You are here

Peer Advisors

Study Abroad Peer Advisors

Contact these students to find out more about their study abroad experiences!

Our Peer Advisor Coordinator has been selected to coordinate any volunteers and create programming for our Peer Advisors. If you have any questions, please feel free to contact them. Our selected PA Coordinator for 2017-2018 is Nicole Konikow

Are you interested in becoming a Peer Advisor?



ArgentinaIES Argentina

Bond University



WU-Wien Vienna University of Economics and Business

ChinaAlliance in Shanghai
EnglandLondon School of Economics
Hong KongUniversity of Hong Kong
ItalyLorenzo de'Medici
MoroccoAl Akhawayn University

API Barcelona

CIEE Seville

Universidad de Navarra

Universidad Pontificia Comillas

Washington D.C.The Washington Center
















IES Buenos Aires, Argentina

Alex Hughes, 2018


Studied at: IES in Buenos Aires, Spring 2016

Major/Minor: Marketing/Global Management

What was a typical day like for you in your host city? The best thing about studying abroad is that there WASN’T a typical day.  Every day was unique, with its own challenges and experiences.  I spent a lot of my days in the classroom and in my host family’s home, but I spent many days walking the streets and parks of the city as well.

Back to Top

IES Buenos Aires, Argentina

Julia Condon, 2018


Studied at: IES in Buenos Aires, Spring 2017

Major/Minor: Global Studies and Busines Studies

What do you wish you had done differently?

I wish I had taken more responsibility in immersing myself in the language before coming to Argentina.  Communicating with Argentines and forming meaningful connections was very difficult at first.  I put in a lot of effort to overcome this barrier by taking the initiative to go to events, taking advantage of a language partner pairing program, and speaking Spanish whenever I had the chance.  I am now much more confident in my Spanish speaking ability - I just wish I had started practicing sooner! Back to Top

Bond University, Australia

Nolen Dube, 2018


Studied at: Bond University, Fall 2016

Major/Minor: IDCC/ CIS

Why should Bentley students study abroad? Studying abroad allows students to gain a new perspective by living outside of a comfort zone. I strongly believe that you gain appreciation for something by being removed from it, and maybe students can see living in America or attending Bentley from a new angle. I also think that studying abroad gives students a higher level of personal responsibility. Personally, my hometown is close to Bentley, so I never had to learn to adjust to a new city when I moved to college. Studying abroad gives students the responsibility of researching and adapting to new surroundings, both geographically and culturally. Back to Top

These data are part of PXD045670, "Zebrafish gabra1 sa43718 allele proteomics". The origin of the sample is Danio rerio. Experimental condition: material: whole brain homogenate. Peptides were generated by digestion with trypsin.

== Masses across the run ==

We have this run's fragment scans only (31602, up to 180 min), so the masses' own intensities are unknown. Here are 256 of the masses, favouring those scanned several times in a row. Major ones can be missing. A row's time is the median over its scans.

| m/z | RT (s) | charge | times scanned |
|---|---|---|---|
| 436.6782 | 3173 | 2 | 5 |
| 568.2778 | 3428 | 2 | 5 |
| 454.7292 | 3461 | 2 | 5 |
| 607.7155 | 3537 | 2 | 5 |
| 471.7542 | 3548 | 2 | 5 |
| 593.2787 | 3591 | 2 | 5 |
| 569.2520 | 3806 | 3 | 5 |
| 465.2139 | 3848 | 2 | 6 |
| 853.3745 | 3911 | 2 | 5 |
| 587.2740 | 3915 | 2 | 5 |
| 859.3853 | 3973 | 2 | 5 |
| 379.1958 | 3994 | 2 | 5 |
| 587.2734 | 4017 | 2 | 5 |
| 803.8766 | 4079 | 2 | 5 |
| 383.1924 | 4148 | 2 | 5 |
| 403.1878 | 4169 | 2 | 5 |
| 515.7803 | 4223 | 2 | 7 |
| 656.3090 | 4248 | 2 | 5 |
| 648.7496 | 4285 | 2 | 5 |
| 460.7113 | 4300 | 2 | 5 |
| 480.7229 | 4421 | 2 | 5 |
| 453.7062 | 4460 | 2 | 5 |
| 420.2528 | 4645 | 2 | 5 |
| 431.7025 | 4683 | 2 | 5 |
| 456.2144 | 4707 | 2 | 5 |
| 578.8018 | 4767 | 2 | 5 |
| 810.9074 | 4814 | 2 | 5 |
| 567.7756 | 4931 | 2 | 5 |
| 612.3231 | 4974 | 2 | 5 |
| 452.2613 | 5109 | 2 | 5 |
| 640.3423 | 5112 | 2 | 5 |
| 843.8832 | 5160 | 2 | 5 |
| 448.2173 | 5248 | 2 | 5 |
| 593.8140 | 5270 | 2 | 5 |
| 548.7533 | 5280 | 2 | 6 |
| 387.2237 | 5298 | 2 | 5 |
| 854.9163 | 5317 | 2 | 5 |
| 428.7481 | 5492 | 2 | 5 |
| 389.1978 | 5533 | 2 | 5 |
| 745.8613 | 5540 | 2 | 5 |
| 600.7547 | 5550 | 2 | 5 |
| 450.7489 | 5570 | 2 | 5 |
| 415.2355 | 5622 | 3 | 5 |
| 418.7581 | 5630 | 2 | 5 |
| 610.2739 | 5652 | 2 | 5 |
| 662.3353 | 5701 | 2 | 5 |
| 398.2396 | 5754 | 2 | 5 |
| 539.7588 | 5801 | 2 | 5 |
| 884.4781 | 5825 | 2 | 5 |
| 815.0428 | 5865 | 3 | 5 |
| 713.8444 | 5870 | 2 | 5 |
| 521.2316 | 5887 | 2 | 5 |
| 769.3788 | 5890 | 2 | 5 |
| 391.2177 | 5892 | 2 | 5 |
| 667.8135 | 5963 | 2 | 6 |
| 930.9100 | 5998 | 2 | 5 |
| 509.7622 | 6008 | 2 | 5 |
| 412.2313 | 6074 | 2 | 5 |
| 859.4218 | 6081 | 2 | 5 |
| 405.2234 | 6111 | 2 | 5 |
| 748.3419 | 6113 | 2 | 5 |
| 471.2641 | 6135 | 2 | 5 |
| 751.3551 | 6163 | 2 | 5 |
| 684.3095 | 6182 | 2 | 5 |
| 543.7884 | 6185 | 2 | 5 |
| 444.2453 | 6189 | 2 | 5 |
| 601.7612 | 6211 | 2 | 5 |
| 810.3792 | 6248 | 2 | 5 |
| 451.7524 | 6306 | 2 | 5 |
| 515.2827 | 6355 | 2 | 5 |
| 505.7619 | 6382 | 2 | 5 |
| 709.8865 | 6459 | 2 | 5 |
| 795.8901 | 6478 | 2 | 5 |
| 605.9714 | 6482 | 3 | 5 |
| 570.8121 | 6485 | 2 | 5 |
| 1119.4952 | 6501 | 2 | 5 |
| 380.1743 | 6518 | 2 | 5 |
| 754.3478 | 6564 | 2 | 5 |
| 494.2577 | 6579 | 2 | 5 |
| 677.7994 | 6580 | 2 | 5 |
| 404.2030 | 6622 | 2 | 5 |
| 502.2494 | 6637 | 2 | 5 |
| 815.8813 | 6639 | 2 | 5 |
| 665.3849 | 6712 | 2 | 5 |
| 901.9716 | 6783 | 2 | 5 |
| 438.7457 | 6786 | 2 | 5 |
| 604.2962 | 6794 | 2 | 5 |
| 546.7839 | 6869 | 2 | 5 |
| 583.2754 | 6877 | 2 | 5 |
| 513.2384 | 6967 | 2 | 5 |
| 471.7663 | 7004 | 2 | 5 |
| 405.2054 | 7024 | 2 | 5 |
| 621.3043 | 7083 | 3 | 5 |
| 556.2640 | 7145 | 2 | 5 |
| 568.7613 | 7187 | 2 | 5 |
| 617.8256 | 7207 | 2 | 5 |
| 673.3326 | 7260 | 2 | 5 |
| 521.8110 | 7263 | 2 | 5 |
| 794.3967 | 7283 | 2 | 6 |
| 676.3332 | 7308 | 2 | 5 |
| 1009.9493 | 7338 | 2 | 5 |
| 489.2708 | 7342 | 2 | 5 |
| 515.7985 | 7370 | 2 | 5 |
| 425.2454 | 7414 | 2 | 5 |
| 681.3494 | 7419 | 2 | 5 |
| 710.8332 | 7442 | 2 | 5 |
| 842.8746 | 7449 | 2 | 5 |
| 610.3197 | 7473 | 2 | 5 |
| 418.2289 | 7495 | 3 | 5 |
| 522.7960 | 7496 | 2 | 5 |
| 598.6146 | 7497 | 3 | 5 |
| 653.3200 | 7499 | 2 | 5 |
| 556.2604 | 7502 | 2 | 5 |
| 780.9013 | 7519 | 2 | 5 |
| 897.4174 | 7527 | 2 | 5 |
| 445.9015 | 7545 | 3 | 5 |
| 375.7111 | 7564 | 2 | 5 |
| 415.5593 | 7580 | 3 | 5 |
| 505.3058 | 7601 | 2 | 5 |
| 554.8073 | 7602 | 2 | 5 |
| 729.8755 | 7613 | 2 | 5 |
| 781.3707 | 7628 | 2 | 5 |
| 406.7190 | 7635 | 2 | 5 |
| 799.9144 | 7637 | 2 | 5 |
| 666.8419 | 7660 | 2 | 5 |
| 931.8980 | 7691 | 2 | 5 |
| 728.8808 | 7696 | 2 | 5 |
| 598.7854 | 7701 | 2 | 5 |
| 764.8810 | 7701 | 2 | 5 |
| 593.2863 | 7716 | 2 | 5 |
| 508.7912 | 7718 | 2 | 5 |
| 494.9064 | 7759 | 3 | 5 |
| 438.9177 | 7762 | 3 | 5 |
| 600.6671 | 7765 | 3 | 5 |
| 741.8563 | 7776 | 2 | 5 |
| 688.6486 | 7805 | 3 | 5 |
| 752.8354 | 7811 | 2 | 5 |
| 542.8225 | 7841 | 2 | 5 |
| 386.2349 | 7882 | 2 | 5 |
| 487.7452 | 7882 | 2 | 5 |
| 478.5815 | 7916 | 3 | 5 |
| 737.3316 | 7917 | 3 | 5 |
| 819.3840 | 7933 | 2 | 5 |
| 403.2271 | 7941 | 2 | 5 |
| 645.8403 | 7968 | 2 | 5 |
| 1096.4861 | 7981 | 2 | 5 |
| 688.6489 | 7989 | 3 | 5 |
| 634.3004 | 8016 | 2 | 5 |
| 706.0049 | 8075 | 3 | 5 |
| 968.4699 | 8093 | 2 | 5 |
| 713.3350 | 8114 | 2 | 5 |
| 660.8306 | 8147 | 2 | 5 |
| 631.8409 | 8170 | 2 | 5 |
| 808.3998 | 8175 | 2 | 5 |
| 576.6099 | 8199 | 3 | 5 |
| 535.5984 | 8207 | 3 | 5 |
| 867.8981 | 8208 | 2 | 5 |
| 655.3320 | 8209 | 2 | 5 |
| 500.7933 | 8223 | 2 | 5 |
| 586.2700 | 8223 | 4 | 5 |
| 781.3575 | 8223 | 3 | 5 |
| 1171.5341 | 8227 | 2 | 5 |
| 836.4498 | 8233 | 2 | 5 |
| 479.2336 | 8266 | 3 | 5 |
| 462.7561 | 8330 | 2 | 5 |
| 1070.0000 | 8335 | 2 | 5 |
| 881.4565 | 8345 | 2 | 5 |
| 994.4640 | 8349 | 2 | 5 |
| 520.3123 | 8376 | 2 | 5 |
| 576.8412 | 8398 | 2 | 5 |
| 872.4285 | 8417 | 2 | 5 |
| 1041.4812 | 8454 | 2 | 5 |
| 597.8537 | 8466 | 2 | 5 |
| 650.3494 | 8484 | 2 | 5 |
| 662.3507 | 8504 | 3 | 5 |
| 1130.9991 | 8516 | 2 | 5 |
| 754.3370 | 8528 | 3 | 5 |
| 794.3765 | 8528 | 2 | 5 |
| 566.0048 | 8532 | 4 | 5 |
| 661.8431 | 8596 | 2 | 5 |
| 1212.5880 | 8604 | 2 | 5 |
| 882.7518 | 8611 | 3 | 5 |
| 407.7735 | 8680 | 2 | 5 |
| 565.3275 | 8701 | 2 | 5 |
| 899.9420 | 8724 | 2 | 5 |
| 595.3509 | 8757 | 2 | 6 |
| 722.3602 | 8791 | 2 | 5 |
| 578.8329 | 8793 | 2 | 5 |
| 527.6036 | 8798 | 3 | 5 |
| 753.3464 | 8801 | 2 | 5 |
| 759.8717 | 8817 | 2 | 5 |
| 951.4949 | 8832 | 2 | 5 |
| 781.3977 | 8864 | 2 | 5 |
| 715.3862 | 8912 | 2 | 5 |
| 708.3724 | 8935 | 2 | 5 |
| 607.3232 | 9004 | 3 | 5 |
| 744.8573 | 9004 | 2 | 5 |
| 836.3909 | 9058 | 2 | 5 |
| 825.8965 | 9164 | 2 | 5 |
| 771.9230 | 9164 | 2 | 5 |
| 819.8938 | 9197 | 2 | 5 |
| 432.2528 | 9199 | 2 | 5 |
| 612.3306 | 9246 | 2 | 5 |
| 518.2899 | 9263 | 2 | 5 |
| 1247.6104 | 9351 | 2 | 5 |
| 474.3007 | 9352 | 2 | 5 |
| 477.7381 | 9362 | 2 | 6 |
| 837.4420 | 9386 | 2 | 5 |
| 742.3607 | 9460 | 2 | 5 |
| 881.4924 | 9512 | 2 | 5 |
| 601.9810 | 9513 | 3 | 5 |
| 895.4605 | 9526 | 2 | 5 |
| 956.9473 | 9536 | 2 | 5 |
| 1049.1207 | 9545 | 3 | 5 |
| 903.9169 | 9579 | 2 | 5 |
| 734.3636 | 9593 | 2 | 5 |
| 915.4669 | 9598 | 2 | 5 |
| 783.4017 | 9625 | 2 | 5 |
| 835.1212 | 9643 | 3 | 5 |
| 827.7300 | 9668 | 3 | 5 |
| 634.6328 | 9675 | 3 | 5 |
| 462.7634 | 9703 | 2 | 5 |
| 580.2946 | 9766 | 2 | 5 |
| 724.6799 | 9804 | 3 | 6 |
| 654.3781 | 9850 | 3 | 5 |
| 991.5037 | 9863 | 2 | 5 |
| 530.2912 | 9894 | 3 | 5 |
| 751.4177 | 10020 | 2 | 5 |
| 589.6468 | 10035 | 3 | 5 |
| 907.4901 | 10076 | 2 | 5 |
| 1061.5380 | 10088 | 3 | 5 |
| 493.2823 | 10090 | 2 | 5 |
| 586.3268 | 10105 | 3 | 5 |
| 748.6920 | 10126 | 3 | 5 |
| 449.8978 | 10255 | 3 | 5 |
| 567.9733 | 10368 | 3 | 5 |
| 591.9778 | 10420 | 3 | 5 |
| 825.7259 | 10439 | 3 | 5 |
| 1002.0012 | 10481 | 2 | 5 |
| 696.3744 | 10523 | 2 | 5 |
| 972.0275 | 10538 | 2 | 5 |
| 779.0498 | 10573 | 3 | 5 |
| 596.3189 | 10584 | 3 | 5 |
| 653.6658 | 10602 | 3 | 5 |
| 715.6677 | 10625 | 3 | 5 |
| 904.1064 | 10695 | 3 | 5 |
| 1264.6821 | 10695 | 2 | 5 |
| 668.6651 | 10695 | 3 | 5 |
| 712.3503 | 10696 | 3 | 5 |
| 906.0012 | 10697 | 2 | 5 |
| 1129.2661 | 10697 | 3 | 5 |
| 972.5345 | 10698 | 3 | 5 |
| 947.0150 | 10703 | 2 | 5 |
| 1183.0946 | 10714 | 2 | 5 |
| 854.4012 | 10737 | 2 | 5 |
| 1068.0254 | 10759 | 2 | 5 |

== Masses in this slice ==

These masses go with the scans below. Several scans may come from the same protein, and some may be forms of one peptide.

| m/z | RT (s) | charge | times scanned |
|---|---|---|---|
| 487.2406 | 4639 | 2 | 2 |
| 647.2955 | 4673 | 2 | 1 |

RMIT, Australia

Nicole Konikow, 2018


Studied at: RMIT, Spring 2016

Major/Minor: Managerial Economics/Law

Why should Bentley students study abroad? Bentley students pride themselves on being competent, well-rounded individuals. Where some students are at a disadvantage, however, is that they lack cultural exposure. Studying abroad affords students with a cultural awareness that changes how one views the world. In addition, being in a foreign place where time differences prevent you from calling a parent for advice or guidance, forces exchange students to support themselves in a different way than ever before. Overall, studying abroad is an empowering experience that is both thrilling and eye opening. Anyone who chooses to study abroad will get extraordinary memories that will last forever. 

Back to Top 

Vienna University of Economics and Business, Austria

Esther Hong, 2018


Studied at: WU- Wien: Vienna University of Economics and Business, Spring 2017

Major/Minor: Marketing/Management

Why Bentley students should study abroad?

Study abroad allows them to better understand and become interested in business internationally. They are more inclined to see how cultures and traditions influence business ethics, habits, and market trends. It also stimulates personal growth and builds ones character. As Bentley students, this quality will definitely stick out to any recruiters after graduation. The people that you meet and the friendships that you make abroad will shape Bentley students to become more open-minded and receptive to different people and experiences. Back to Top

Alliance in Shanghai, China

Christopher Kondracki, 2018


Studied at: Alliance in Shanghai, Fall 2016

Major: Management and LSM in Global Perspectives 

#1 piece of advice for students studying abroad: My one piece of advice for students is to never think they are superior to anyone while studying abroad. I saw this as a common theme amongst my friends especially in China and thinking we had "foreign privilege". The one thing that I would stress is to not try to think your superior because your from America, but rather try to understand the people's culture first and where they are coming from. This especially important if you do not understand why people do things differently in another country.